4From Mount Hor they set out by the way to the Red Sea, to go around the land of Edom; but the people became impatient on the way. 5The people spoke against God and against Moses, “Why have you brought us up out of Egypt to die in the wilderness? For there is no food and no water, and we detest this miserable food.” 6Then the Lord sent poisonous serpents among the people, and they bit the people, so that many Israelites died. 7The people came to Moses and said, “We have sinned by speaking against the Lord and against you; pray to the Lord to take away the serpents from us.” So Moses prayed for the people. 8And the Lord said to Moses, “Make a poisonous serpent, and set it on a pole; and everyone who is bitten shall look at it and live.” 9So Moses made a serpent of bronze, and put it upon a pole; and whenever a serpent bit someone, that person would look at the serpent of bronze and live.
I’m thankful that I have never been bitten by a snake, but I’ve certainly felt the venom of sin pulse through my life, its toxicity carrying destruction with it.
What a seemingly bleak story to commence a new week.
The Israelites’ situation in today’s passage could almost be comical if it were not so tragic. God’s people were miserable. They were lost in the desert. They found the food, this God-given manna, to be lousy. The manna could only be outdone by their poor outlook. Yet, God had just the remedy: a pack of venomous snakes.
In their desperation, the Israelites turned against God, which only led to more despair. It is far easier to blame others or even God for our wrongdoing and lack of faith than to come face to face with our own depravity. Still, God will bring us back to him, even if it requires our own version of a fiery serpent to do so.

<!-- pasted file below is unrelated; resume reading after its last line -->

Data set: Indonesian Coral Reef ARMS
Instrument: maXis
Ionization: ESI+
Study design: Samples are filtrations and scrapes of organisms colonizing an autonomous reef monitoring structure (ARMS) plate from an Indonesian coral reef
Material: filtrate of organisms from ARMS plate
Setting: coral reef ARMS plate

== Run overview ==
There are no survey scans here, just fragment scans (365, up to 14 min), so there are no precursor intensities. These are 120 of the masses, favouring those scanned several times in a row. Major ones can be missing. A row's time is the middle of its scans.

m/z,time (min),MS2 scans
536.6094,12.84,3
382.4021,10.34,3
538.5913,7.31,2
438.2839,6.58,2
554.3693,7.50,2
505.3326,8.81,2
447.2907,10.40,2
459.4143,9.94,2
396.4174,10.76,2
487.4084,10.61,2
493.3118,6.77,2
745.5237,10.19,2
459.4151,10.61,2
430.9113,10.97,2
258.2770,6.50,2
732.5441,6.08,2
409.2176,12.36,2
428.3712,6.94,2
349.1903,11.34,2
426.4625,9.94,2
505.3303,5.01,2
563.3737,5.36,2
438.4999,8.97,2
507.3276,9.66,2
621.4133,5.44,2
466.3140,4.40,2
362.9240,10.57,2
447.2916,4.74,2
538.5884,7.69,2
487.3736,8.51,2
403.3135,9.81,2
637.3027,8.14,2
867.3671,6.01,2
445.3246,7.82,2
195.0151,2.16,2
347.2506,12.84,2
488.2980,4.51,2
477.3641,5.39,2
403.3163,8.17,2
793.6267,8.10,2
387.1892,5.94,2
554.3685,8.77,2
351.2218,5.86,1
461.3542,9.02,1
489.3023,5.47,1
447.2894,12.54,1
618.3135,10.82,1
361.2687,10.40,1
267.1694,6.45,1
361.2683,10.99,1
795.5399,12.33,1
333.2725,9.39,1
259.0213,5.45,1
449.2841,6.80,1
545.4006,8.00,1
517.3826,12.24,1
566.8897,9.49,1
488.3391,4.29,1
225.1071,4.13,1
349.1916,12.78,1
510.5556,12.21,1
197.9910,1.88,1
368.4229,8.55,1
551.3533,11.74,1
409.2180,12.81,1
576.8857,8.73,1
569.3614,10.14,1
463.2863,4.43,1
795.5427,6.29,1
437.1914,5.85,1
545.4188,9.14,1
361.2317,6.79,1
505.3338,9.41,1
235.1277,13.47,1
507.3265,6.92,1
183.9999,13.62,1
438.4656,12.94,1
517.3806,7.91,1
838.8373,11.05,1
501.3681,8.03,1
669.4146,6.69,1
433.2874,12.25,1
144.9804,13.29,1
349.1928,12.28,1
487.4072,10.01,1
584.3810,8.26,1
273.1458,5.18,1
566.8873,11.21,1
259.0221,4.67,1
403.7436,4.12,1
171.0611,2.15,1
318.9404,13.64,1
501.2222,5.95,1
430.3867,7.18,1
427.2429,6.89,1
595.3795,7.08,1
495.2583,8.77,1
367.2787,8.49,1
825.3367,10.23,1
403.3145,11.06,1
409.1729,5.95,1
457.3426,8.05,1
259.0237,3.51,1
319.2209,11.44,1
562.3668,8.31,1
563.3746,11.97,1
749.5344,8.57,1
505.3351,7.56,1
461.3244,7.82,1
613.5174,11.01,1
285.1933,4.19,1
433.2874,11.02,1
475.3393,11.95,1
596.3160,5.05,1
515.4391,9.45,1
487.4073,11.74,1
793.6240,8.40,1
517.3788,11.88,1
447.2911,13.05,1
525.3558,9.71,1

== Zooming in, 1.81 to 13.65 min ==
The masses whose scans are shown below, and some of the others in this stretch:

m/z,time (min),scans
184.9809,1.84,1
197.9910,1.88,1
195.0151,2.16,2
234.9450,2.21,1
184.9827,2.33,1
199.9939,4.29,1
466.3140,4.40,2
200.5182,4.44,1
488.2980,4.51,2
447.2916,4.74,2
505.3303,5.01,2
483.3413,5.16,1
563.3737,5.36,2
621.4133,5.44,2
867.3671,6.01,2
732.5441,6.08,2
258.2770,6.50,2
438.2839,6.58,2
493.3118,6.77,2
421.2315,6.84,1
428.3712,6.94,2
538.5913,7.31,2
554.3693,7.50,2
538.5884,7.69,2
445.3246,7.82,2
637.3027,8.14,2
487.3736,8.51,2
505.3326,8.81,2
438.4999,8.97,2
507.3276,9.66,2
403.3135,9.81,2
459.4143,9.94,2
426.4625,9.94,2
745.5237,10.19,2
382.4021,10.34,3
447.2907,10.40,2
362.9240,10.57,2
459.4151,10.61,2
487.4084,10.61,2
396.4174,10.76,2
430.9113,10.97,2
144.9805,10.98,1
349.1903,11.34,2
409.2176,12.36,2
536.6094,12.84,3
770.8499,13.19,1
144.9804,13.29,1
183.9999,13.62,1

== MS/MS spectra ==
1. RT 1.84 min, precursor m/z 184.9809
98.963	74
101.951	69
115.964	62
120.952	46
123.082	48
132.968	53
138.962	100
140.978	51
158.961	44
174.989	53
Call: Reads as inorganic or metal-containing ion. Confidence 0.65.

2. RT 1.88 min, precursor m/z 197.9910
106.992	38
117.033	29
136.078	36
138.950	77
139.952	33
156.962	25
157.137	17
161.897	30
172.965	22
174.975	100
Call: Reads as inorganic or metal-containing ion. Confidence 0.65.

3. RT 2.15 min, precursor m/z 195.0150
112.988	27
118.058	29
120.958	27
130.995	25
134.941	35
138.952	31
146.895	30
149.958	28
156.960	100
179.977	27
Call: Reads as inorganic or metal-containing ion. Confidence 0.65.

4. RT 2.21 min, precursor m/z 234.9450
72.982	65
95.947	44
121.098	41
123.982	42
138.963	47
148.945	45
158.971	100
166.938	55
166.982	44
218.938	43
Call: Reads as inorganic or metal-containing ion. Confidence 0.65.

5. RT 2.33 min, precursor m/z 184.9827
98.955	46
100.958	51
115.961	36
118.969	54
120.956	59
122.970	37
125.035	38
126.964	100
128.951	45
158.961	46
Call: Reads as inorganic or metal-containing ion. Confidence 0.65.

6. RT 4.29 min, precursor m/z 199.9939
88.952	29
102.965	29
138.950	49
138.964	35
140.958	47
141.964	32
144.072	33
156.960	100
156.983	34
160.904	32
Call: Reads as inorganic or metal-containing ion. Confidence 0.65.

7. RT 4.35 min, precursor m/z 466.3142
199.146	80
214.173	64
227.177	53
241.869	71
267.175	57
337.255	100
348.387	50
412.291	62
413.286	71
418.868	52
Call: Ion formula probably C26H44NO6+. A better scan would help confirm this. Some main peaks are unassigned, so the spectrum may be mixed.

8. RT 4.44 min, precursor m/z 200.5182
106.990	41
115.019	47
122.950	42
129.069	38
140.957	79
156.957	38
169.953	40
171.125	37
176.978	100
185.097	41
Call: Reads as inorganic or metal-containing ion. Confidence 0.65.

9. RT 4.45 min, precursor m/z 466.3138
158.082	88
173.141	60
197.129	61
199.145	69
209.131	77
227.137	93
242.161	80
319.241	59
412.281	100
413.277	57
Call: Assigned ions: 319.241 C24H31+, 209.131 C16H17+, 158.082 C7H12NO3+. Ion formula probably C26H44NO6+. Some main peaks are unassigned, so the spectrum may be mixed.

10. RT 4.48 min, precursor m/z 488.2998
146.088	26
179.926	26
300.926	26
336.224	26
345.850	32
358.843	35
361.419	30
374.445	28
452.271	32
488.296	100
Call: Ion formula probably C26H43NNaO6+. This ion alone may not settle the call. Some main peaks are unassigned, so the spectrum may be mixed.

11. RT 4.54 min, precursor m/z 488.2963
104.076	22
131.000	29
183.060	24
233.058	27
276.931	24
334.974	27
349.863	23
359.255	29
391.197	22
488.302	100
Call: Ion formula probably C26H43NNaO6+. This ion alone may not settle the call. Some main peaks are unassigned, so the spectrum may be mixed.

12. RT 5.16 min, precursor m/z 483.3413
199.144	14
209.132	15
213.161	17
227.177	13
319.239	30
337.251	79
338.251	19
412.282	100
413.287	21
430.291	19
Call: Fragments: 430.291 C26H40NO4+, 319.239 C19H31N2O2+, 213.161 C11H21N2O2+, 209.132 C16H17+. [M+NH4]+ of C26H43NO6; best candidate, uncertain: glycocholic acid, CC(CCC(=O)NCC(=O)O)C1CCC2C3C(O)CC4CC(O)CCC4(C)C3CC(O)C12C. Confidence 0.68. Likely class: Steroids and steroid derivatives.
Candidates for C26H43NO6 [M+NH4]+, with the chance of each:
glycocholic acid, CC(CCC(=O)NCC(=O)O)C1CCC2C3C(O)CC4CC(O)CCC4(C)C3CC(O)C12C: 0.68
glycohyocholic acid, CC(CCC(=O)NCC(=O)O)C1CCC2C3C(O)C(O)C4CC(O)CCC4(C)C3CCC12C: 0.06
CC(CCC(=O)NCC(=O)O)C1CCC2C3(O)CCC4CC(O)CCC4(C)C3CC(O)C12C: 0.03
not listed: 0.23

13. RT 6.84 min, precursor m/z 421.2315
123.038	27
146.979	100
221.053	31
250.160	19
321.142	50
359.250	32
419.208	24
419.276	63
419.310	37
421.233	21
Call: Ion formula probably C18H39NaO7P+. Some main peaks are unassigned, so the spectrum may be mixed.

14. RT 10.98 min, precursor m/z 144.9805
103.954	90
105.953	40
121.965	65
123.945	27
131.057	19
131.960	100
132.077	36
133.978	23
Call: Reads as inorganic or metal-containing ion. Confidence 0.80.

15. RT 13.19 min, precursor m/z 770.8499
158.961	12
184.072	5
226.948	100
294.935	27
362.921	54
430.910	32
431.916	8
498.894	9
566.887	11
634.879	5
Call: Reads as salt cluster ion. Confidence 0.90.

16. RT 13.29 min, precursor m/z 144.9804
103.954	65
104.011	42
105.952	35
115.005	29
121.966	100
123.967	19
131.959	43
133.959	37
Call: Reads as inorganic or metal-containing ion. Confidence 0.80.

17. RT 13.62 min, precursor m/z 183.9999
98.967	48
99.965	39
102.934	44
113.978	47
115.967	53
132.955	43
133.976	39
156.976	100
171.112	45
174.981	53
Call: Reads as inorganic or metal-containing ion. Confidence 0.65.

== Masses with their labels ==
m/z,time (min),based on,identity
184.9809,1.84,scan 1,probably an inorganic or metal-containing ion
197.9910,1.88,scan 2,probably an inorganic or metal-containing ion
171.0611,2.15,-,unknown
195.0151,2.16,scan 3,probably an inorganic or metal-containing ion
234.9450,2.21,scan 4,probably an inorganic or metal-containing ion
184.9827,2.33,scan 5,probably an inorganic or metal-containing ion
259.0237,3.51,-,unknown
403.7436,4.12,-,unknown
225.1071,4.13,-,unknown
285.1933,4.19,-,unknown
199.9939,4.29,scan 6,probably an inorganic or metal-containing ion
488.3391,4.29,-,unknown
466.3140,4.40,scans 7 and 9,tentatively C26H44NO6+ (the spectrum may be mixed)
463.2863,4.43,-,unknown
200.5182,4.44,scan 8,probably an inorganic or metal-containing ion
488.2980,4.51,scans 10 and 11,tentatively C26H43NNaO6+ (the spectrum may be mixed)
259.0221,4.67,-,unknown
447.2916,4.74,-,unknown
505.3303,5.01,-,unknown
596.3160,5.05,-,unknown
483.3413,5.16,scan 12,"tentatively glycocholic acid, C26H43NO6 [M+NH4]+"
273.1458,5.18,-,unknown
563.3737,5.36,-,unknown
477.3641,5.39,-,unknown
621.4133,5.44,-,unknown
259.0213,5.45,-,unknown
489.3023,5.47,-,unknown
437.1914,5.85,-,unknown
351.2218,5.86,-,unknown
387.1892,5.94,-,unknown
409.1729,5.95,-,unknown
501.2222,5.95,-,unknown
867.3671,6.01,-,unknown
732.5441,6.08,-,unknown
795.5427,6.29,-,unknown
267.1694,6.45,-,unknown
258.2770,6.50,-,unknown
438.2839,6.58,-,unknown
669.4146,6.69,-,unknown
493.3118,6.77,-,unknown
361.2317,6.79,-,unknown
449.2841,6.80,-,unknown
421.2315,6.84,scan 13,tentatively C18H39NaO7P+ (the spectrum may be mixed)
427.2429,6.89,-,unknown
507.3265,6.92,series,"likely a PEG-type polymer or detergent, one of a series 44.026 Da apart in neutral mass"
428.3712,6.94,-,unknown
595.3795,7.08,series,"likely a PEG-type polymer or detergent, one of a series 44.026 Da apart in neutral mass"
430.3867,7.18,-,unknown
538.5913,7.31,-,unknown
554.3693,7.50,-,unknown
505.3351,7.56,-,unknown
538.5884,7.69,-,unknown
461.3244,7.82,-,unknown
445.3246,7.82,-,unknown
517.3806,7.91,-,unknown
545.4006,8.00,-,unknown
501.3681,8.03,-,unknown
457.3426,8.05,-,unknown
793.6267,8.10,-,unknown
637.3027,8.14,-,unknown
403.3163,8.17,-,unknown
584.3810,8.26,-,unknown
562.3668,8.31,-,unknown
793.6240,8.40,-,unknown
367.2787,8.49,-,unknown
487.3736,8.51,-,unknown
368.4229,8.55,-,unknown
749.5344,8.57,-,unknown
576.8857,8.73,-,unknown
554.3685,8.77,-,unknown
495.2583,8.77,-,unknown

God’s people saw the error in their ways, which put them in a place to receive God’s grace. The fact that God answered their prayer through the bronze snake—answering them in a way so unlike what they had asked for—is itself of note. Yet Jesus expands on the significance of this bronze snake, not just for the reptile-ridden Israelites, but for us too. In John 3, just prior to summing up the gospel message in the well-known sixteenth verse, Jesus says, “And as Moses lifted the serpent in the wilderness, so must the Son of Man be lifted up, that whoever believes in him may have eternal life.”
The Israelites looked at the serpent and lived. Jesus says we must believe in him as he is lifted up, which will bring us life, too. The urgency of our need for a Savior does not always feel like venom pulsing through our blood, literally dying for a remedy. And yet, this is our condition without the blood of Christ shed on our behalf.
I’ve heard it said that Lent is a time for running to God with our brokenness bare before us. Much of the year we try to focus elsewhere and run away, but Lent can help us see that, like the Israelites, “we have sinned” (v. 7) and should run to God as we pray for healing.
Prayer: Loving God, we see your work for our redemption. Help us to throw off the sin that ensnares and distracts us. Fix our eyes on your son, Jesus Christ, as we look to and believe in him. Amen.
Olivia Holt lives in Managua, Nicaragua, where she works as a bridge-builder between North American and Nicaraguan Christians who are serving in areas of extreme poverty across the country. Her local ministry partners, Tabitha’s House Bluefields and CEPAD (Council of Protestant Churches of Nicaragua), are engaged in a variety of ministries with vulnerable children, pastors, midwives, farmers, refugees, and community leaders.